Syrian President Bashar al-Assad's regime was reeling Thursday from a series of setbacks after rebels seized a major provincial capital and a key border post in less than a week.
Experts said the losses were a reflection of the regime's weariness after more than four years of civil war and increasing regional efforts to counter Iran's backing for Assad.
The rebels' capture late Wednesday of the last border crossing with Jordan in loyalist hands and three days earlier of provincial capital Idlib have dealt the regime major blows, experts said.
Also on Wednesday the Islamic State group took parts of Yarmuk Palestinian refugee camp in Damascus, triggering alarm bells for the Syrian government which appealed for UN intervention and ramped up security.
"It's indicative of a problem the regime has that has been increasingly obvious -- it has a manpower shortage," said Noah Bonsey of International Crisis Group.
"It has constraints on how much ground it can gain and how much it can hold outside of its core areas."
The border crossing with Jordan was the government's latest loss in Daraa province after rebels captured last week the ancient town of Bosra al-Sham and seized an army base in January.
Idlib, in northwestern Syria, is the second provincial capital to fall into rebel hands after IS overran Raqa, the jihadists' self-proclaimed capital.
Al-Qaeda's affiliate, Al-Nusra Front, took Idlib on Saturday after heavy street fighting, consolidating its hold over a large area bordering Turkey.
Yezid Sayigh of the Carnegie Middle East Centre said the setbacks were "significant" for the regime even if "they don't change the overall strategic picture".
"The regime still retains important assets, while the rebels are still limited by organisational and manpower problems. But the real implication is that both are badly weakened and unable to achieve a decisive breakthrough anywhere," he said.
- 'Message' to Iran -
Bonsey said the losses in Daraa and Idlib were part of "a larger pattern" of the regime being pushed out of areas where it cannot commit significant forces or count on backing from regional allies, Iran and Lebanon's Shiite Hezbollah movement.
"The regime is increasingly dependent on Hezbollah, foreign fighters and non-Syrian militias facilitated by Iran to accomplish military objectives," he said.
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"But in places like Idlib, Hezbollah and Iran are not willing to invest with boots on the ground."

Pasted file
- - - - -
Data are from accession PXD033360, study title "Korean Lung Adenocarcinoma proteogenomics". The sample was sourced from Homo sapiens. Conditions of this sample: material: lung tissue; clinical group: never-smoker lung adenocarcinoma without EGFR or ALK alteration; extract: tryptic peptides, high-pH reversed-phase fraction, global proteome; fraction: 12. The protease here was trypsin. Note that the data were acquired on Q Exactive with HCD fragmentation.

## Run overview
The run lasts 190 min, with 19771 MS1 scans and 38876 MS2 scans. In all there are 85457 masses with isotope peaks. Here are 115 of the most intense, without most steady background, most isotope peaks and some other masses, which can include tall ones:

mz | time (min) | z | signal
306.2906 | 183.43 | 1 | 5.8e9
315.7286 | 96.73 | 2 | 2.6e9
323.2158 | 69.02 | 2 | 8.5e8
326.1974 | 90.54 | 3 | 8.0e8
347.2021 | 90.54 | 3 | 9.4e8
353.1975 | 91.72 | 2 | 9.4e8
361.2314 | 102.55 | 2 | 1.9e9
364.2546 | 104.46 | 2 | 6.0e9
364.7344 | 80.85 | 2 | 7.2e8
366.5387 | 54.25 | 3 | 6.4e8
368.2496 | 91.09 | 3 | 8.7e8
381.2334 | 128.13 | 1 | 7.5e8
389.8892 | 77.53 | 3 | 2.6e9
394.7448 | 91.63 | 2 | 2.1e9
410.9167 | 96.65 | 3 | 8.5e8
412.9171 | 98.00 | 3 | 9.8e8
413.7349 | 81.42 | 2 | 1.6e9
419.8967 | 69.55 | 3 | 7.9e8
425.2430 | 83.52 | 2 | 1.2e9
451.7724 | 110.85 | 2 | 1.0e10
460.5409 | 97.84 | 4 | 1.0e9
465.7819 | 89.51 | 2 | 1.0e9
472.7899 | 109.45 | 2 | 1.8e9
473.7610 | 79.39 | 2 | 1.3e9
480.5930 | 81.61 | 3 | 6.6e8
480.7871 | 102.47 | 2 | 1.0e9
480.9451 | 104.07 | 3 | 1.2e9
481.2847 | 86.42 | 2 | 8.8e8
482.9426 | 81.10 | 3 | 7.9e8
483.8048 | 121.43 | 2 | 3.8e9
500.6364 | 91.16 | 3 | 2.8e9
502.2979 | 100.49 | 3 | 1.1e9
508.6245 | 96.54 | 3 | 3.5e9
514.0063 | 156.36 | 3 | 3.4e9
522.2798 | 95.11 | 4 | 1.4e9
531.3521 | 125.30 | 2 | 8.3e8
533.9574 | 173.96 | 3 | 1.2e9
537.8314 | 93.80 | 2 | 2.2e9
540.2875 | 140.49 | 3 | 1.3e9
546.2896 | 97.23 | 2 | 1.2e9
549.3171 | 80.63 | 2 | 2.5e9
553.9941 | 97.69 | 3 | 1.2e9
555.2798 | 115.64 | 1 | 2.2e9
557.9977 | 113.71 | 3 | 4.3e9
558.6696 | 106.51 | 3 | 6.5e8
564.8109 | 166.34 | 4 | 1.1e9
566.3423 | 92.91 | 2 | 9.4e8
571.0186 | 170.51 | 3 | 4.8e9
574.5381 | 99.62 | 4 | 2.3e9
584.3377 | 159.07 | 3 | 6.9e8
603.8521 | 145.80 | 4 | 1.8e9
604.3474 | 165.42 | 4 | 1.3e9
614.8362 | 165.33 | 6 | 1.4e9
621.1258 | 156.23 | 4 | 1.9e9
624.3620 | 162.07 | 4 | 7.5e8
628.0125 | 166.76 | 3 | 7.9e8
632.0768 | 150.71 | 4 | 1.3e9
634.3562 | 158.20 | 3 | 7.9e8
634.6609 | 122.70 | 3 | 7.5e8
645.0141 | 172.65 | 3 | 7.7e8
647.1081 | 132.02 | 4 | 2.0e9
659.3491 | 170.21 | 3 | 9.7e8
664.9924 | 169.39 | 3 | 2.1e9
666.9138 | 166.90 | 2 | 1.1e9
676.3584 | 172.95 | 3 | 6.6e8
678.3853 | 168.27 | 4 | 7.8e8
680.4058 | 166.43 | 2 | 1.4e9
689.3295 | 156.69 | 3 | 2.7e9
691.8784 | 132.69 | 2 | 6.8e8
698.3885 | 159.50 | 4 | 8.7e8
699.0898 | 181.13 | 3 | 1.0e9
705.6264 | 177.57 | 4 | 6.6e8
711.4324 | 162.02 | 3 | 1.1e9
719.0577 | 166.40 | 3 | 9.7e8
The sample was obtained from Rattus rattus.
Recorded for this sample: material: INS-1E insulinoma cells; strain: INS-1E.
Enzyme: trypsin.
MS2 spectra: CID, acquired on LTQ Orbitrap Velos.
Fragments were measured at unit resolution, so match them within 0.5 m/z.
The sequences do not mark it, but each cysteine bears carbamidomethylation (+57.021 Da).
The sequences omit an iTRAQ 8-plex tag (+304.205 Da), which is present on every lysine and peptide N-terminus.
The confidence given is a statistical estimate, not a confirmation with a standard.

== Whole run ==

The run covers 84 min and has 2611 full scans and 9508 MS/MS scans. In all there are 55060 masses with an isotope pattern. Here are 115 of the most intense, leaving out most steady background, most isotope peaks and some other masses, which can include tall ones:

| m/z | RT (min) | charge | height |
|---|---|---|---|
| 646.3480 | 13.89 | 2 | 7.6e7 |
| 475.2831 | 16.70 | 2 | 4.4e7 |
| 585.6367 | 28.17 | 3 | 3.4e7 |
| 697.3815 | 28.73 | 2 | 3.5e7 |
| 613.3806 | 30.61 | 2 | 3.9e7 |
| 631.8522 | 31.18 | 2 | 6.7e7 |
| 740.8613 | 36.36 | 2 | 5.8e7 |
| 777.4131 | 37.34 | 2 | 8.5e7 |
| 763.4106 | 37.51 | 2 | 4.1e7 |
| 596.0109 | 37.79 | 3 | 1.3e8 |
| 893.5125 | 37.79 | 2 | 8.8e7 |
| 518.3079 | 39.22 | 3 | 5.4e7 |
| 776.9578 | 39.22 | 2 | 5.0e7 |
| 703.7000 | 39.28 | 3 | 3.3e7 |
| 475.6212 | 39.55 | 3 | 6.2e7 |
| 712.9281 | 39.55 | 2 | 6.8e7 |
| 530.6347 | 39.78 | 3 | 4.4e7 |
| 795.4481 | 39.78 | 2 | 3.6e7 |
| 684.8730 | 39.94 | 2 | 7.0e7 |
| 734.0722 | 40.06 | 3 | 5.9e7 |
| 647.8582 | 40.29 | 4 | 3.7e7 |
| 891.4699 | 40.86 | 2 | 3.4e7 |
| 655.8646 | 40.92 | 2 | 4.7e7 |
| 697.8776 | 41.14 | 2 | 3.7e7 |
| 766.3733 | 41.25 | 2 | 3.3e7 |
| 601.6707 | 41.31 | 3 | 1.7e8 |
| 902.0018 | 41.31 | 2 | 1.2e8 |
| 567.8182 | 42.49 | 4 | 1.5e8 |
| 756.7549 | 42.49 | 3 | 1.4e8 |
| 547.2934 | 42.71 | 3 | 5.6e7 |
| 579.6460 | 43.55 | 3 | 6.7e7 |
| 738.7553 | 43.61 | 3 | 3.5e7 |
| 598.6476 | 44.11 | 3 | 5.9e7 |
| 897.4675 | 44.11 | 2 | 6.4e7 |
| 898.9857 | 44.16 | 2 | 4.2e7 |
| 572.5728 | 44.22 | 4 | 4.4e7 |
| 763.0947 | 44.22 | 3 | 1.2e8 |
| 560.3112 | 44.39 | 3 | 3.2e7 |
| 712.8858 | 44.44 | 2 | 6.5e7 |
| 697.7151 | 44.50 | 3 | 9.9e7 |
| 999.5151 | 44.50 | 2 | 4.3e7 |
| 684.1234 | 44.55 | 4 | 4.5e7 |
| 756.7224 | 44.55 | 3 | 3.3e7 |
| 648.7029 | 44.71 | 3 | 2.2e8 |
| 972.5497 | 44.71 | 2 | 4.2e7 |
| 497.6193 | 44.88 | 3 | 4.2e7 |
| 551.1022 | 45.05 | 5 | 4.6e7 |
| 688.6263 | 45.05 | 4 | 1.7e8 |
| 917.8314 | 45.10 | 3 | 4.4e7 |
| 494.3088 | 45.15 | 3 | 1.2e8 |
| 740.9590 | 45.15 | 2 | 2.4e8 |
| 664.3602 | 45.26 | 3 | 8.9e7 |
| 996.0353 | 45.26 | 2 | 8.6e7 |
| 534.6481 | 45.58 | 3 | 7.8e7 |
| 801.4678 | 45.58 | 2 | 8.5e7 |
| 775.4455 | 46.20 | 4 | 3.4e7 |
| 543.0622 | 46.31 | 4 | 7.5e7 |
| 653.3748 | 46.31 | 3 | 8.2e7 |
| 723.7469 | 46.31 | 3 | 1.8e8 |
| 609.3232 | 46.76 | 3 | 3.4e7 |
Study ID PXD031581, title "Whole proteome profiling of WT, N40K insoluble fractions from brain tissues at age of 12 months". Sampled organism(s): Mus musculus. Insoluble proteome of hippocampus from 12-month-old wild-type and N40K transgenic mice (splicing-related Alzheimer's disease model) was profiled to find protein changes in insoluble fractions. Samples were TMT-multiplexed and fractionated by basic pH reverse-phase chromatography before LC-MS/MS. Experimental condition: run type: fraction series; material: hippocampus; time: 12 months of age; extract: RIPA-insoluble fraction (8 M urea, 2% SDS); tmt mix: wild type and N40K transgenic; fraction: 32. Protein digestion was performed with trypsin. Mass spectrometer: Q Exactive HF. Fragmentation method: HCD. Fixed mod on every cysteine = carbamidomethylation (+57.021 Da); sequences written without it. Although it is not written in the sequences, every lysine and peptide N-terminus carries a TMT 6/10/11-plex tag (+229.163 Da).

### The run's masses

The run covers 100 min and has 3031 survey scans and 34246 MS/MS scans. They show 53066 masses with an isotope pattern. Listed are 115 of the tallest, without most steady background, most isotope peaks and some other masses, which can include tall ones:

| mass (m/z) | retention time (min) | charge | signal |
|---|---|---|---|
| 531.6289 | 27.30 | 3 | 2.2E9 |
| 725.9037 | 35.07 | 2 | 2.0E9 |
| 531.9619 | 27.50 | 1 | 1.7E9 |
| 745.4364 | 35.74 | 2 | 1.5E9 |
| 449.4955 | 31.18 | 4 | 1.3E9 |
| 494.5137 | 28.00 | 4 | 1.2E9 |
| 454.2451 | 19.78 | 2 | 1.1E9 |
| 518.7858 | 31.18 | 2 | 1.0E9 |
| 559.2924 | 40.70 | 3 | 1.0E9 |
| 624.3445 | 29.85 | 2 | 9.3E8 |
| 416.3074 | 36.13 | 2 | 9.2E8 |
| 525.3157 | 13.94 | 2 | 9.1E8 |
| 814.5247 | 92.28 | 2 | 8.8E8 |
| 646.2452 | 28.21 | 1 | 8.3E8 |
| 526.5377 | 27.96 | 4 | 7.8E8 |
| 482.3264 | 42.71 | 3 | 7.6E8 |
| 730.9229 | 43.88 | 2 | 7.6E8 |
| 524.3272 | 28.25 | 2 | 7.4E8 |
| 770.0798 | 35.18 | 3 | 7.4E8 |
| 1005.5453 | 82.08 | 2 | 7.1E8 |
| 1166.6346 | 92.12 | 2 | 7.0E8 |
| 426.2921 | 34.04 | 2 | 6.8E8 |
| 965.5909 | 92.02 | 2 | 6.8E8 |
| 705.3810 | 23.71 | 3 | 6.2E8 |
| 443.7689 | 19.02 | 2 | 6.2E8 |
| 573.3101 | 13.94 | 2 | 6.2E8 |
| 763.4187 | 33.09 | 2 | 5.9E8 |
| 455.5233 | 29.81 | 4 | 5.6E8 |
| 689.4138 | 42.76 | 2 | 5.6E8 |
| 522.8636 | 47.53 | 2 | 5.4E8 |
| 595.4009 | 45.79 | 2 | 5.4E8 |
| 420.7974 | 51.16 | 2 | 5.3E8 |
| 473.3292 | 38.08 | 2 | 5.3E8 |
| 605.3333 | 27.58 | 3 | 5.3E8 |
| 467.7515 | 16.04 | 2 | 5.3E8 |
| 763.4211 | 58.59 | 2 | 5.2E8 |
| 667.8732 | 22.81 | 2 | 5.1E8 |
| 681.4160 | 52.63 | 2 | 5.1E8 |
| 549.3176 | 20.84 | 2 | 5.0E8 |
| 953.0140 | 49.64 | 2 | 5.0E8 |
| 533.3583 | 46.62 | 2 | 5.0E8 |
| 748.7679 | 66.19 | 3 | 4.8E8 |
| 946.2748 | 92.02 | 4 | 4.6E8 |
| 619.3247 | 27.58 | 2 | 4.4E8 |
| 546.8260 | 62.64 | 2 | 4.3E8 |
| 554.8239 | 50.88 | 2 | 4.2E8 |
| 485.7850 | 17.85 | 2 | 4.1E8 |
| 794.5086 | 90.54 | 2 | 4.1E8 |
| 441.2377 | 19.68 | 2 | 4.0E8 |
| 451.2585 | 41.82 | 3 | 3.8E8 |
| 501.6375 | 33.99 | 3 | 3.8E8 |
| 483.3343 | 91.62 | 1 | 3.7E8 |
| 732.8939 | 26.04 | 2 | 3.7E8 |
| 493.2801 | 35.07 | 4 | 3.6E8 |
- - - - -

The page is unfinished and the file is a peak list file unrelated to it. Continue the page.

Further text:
Sayigh said Al-Nusra "has emerged as a backbone of the armed rebellion, especially in Idlib province" and noted that group had a "superior organisation and battle command".
"In Syria we see a trend towards three main armed camps: the regime, ISIS (IS), and other groups that are gradually drawing under an umbrella in which Nusra is the leading group."
Rami Abdel Rahman of the Syrian Observatory for Human Rights said increasing Arab and Turkish support for the rebels was also a key factor.
"There has been a regional decision between Saudi Arabia, Qatar, Jordan and Turkey to stop the Syrian regime from advancing," he said.
The rebels had recently received new weapons from Jordan and Turkey.
"Regional powers want to retake the initiative. It's a message that they want to stop advances by Iran, the regime's ally, in Syria but also elsewhere like Yemen" where a Saudi-led coalition is bombing Tehran-backed rebels, said Abdel Rahman.
Assad's regime has been battling a wide-ranging insurgency since an Arab Spring-inspired uprising in March 2011 evolved into a full-scale civil war that has now left more than 215,000 dead.
Secular rebels have been increasingly pushed aside by jihadists, in particular IS, which declared an Islamic "caliphate" straddling chunks of territory it controls in Syria and Iraq.
The IS threat to the regime was highlighted Wednesday when the group's fighters for the first time seized territory inside Damascus itself at the Yarmuk Palestinian refugee camp.
The jihadists captured most of the camp before being pushed to its edges Thursday in a fightback by Palestinian militants loyal to Islamist group Hamas and other rebel factions.
But IS launched a counter-assault, retaking the territory it lost in fierce fighting, as government forces shelled the camp.
A regime source on the ground told AFP that the army imposed stringent security measures to stop IS expanding outside the camp.
"The main entrance that connects the camp with Damascus is secured and well-controlled," the source said.
The government, meanwhile, sent a letter to the UN Security Council seeking "urgent intervention" to drive IS out of Yarmuk, and charging they are backed by Saudi Arabia, Qatar, Israel and Jordan.